Women in Somali Region, Ethiopia. East Africa has faced several failed rainy seasons in recent years, starting with the El Niño-induced drought in 2015.
Photo: ©IFAD/FAO/WFP/Michael Tewelde

Food security concerns for East Africa

Dry weather conditions in March/April are likely to lead to below-average harvests in East Africa even if weather conditions will be more favourable in May.

Severe dryness at the start of the first rainy season in 2019 raises food security concerns for East Africa, according to a Special Alert published by the Global Information and Early Warning System on Food and Agriculture (GIEWS) of the Food and Agriculture Organization of the United Nations (FAO) in late April 2019.

The Tropical Cyclone “Idai” redirected precipitations away from East Africa, causing suppressed rainfall in the region during early March and mid-April. The current dry weather conditions compound the impact of the poor October-December rains in 2018.

The dryness has resulted in the delay and disruption of planting operations and has severely impacted crop germination. Crop production is expected to be well below average levels, according to the Special Alert. In pastoral areas, the dry conditions caused the deterioration of already poor rangeland conditions and widespread water shortages, with a significant worsening of animal body condition.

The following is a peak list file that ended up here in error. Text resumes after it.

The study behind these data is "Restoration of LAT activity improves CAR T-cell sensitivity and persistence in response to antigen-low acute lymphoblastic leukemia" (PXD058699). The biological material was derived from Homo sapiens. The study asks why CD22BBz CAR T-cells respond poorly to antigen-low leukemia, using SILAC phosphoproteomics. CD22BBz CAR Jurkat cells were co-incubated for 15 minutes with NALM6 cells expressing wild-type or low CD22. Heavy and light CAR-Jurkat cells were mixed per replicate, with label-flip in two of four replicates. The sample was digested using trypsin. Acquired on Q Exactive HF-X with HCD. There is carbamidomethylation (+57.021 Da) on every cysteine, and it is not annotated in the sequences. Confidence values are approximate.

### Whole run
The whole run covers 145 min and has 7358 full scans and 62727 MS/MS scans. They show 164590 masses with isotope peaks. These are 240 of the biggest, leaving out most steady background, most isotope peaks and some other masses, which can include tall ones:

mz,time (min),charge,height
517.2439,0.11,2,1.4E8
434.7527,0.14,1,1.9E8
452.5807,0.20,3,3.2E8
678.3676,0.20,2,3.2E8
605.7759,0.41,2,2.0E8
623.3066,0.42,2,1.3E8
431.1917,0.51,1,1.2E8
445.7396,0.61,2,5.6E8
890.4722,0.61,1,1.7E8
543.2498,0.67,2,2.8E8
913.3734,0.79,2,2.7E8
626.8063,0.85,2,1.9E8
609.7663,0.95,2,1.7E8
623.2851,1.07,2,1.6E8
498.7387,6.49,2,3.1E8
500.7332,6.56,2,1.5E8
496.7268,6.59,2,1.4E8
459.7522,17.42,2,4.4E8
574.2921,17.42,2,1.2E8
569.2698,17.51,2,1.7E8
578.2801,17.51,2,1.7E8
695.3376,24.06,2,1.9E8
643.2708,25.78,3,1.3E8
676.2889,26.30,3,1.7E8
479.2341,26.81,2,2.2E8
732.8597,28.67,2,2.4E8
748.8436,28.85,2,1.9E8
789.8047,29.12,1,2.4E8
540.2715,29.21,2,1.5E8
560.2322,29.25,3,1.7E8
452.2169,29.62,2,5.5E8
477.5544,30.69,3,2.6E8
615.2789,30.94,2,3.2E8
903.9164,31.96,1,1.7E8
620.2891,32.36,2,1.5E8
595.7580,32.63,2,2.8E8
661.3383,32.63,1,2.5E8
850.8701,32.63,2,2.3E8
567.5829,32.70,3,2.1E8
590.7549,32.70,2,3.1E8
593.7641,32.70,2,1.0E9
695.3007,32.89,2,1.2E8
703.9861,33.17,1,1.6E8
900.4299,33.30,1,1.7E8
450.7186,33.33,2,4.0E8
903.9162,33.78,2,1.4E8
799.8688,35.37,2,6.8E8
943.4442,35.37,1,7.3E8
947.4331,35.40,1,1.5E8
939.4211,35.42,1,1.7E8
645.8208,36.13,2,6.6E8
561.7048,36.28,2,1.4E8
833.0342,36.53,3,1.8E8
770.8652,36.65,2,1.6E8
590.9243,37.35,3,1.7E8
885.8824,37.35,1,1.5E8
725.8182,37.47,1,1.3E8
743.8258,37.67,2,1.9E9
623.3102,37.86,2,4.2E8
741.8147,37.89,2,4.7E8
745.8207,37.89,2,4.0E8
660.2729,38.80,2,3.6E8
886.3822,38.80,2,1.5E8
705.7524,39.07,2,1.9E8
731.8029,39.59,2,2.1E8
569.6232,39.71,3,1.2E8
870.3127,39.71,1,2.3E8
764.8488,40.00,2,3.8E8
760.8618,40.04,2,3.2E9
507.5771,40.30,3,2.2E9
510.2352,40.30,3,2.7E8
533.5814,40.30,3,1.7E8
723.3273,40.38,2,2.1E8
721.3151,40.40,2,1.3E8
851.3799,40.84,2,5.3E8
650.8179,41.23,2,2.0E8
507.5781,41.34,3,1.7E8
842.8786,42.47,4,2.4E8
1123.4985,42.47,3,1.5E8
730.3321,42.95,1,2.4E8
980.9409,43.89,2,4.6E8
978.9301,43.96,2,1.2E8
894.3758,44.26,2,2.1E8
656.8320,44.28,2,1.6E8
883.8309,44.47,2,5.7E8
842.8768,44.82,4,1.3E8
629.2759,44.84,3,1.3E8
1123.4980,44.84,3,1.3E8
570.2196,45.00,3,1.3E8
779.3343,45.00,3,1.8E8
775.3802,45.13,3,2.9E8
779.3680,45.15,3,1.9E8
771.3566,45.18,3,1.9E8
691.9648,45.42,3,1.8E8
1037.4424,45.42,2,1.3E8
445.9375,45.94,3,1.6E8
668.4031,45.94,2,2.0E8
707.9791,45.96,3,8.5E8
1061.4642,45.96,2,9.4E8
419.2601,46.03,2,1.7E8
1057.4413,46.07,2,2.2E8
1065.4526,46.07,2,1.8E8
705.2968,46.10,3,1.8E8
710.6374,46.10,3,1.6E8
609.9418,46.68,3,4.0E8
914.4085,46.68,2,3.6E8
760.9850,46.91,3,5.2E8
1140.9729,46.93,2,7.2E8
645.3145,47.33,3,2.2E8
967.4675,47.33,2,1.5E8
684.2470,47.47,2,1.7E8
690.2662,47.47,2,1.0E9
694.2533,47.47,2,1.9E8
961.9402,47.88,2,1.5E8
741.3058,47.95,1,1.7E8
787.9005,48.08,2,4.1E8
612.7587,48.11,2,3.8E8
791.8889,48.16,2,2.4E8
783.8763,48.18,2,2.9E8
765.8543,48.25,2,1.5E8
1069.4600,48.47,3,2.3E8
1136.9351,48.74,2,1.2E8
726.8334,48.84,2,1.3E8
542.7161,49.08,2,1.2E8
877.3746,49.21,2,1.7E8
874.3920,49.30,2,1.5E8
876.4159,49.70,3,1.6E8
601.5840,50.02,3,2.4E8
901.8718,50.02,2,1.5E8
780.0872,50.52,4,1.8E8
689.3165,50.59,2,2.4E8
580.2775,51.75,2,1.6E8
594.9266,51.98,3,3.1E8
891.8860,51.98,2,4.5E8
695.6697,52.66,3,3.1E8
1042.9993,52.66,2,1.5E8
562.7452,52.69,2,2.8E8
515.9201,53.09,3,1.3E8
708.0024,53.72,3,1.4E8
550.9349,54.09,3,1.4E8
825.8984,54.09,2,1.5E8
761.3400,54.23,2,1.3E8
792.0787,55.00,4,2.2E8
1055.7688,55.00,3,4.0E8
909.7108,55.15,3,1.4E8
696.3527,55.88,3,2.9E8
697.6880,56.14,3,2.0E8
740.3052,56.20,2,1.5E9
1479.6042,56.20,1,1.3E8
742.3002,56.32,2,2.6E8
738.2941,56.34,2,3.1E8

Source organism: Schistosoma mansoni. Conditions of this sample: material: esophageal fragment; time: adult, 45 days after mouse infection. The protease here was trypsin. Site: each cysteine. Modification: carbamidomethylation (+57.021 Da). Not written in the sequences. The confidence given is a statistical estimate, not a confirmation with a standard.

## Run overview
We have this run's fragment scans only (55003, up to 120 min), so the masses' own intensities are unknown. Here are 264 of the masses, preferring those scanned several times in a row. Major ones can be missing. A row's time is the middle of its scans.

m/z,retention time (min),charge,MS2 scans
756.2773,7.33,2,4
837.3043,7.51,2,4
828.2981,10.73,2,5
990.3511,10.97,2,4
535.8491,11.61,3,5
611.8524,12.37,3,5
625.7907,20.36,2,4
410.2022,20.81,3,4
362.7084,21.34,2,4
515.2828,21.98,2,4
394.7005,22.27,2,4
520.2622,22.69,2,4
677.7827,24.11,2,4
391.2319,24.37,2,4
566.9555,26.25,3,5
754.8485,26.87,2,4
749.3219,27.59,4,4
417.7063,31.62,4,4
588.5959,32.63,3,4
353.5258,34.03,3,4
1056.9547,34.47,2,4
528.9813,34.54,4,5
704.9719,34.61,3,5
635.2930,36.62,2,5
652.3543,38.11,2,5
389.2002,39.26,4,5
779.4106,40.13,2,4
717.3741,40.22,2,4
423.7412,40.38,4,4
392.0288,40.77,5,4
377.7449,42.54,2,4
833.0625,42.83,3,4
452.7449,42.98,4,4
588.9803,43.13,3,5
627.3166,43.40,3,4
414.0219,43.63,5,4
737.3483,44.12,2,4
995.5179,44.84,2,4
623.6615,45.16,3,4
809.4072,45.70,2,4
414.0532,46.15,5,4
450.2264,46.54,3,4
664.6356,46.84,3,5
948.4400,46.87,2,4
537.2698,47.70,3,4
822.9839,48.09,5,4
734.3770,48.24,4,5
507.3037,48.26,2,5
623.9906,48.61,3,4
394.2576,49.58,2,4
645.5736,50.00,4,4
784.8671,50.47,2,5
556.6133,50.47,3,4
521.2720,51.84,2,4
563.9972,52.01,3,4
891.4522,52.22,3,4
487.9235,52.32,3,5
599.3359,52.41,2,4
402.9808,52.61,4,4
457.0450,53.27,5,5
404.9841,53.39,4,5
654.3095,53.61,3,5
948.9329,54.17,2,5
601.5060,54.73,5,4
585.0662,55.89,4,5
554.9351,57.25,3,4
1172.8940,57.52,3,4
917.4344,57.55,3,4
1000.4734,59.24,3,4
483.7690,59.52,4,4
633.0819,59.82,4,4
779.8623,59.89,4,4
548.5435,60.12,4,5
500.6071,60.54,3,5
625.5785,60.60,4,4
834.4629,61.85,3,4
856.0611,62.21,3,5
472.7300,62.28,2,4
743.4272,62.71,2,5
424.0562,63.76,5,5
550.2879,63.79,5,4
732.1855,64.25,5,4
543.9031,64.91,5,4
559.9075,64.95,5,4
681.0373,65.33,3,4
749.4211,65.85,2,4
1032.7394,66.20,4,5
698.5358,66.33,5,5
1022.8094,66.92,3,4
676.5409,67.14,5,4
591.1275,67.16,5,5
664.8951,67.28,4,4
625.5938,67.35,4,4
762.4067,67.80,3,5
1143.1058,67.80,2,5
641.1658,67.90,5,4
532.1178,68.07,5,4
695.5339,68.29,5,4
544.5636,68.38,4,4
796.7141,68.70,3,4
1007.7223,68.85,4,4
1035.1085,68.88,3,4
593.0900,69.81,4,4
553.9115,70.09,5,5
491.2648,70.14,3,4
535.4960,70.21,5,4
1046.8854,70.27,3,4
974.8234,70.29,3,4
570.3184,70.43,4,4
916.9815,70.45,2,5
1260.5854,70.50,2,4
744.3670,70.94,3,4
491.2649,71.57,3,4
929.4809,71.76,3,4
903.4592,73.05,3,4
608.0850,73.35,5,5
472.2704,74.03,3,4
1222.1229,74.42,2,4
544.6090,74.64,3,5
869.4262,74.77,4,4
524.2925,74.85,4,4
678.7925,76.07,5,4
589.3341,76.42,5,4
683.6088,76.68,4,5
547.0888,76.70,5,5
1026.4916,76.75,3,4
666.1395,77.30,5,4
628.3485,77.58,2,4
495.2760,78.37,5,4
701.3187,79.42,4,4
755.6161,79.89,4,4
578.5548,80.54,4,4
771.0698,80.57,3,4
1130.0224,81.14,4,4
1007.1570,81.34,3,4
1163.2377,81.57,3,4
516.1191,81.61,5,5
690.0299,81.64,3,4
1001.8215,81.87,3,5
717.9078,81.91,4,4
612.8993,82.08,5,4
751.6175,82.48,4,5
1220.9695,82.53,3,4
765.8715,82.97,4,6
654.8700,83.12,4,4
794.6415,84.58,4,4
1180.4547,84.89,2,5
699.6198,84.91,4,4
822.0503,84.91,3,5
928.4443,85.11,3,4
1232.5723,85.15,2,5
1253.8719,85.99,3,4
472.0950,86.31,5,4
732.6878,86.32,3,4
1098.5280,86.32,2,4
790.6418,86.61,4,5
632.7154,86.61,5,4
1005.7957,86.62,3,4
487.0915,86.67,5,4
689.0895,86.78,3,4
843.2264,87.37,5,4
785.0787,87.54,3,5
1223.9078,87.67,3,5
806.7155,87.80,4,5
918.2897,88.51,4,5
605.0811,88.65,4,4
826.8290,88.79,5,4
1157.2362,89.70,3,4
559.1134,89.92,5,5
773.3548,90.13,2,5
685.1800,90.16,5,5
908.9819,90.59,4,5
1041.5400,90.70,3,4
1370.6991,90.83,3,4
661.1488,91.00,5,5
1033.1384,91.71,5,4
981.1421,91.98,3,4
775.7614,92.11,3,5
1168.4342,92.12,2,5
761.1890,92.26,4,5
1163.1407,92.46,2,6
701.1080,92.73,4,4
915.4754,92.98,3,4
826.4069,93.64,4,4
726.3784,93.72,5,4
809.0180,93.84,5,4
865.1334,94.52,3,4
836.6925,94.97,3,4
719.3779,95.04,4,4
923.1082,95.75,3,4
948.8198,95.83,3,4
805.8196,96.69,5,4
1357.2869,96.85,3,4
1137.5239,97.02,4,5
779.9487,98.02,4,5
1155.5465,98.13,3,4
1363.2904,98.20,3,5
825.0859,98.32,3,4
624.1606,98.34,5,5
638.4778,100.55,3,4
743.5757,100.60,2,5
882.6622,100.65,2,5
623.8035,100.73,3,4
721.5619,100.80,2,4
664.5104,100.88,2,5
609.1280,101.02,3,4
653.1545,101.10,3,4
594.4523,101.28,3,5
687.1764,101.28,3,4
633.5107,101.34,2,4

The worst affected areas are most of Somalia, south-eastern Ethiopia, which did not receive any significant precipitation so far, and northern and eastern Kenya, where some scattered showers were received only in late March. In most of Uganda and in some north-eastern areas of the United Republic of Tanzania, cumulative rainfall between early March and mid-April was up to 85 per cent below average. 

Rainfall forecasts for May point to persisting dry conditions in most of Somalia and in northern and eastern Kenya, while average to above-average rains are expected in eastern Ethiopia, southern and north-western Somalia, southern Kenya and parts of Uganda and the United Republic of Tanzania.

But these late-season rains are likely to be insufficient for crop recovery in crop-producing areas of Uganda, southern Somalia, eastern Ethiopia, south-eastern Kenya and north-eastern United Republic of Tanzania, where harvests are gathered in June/July, and below-average harvests are expected.

(FAO/ile)

More information and download the GIEWS Special Alert No. 345 - East Africa, 23 April 2019 www.fao.org/documents/card/en/c/CA4301EN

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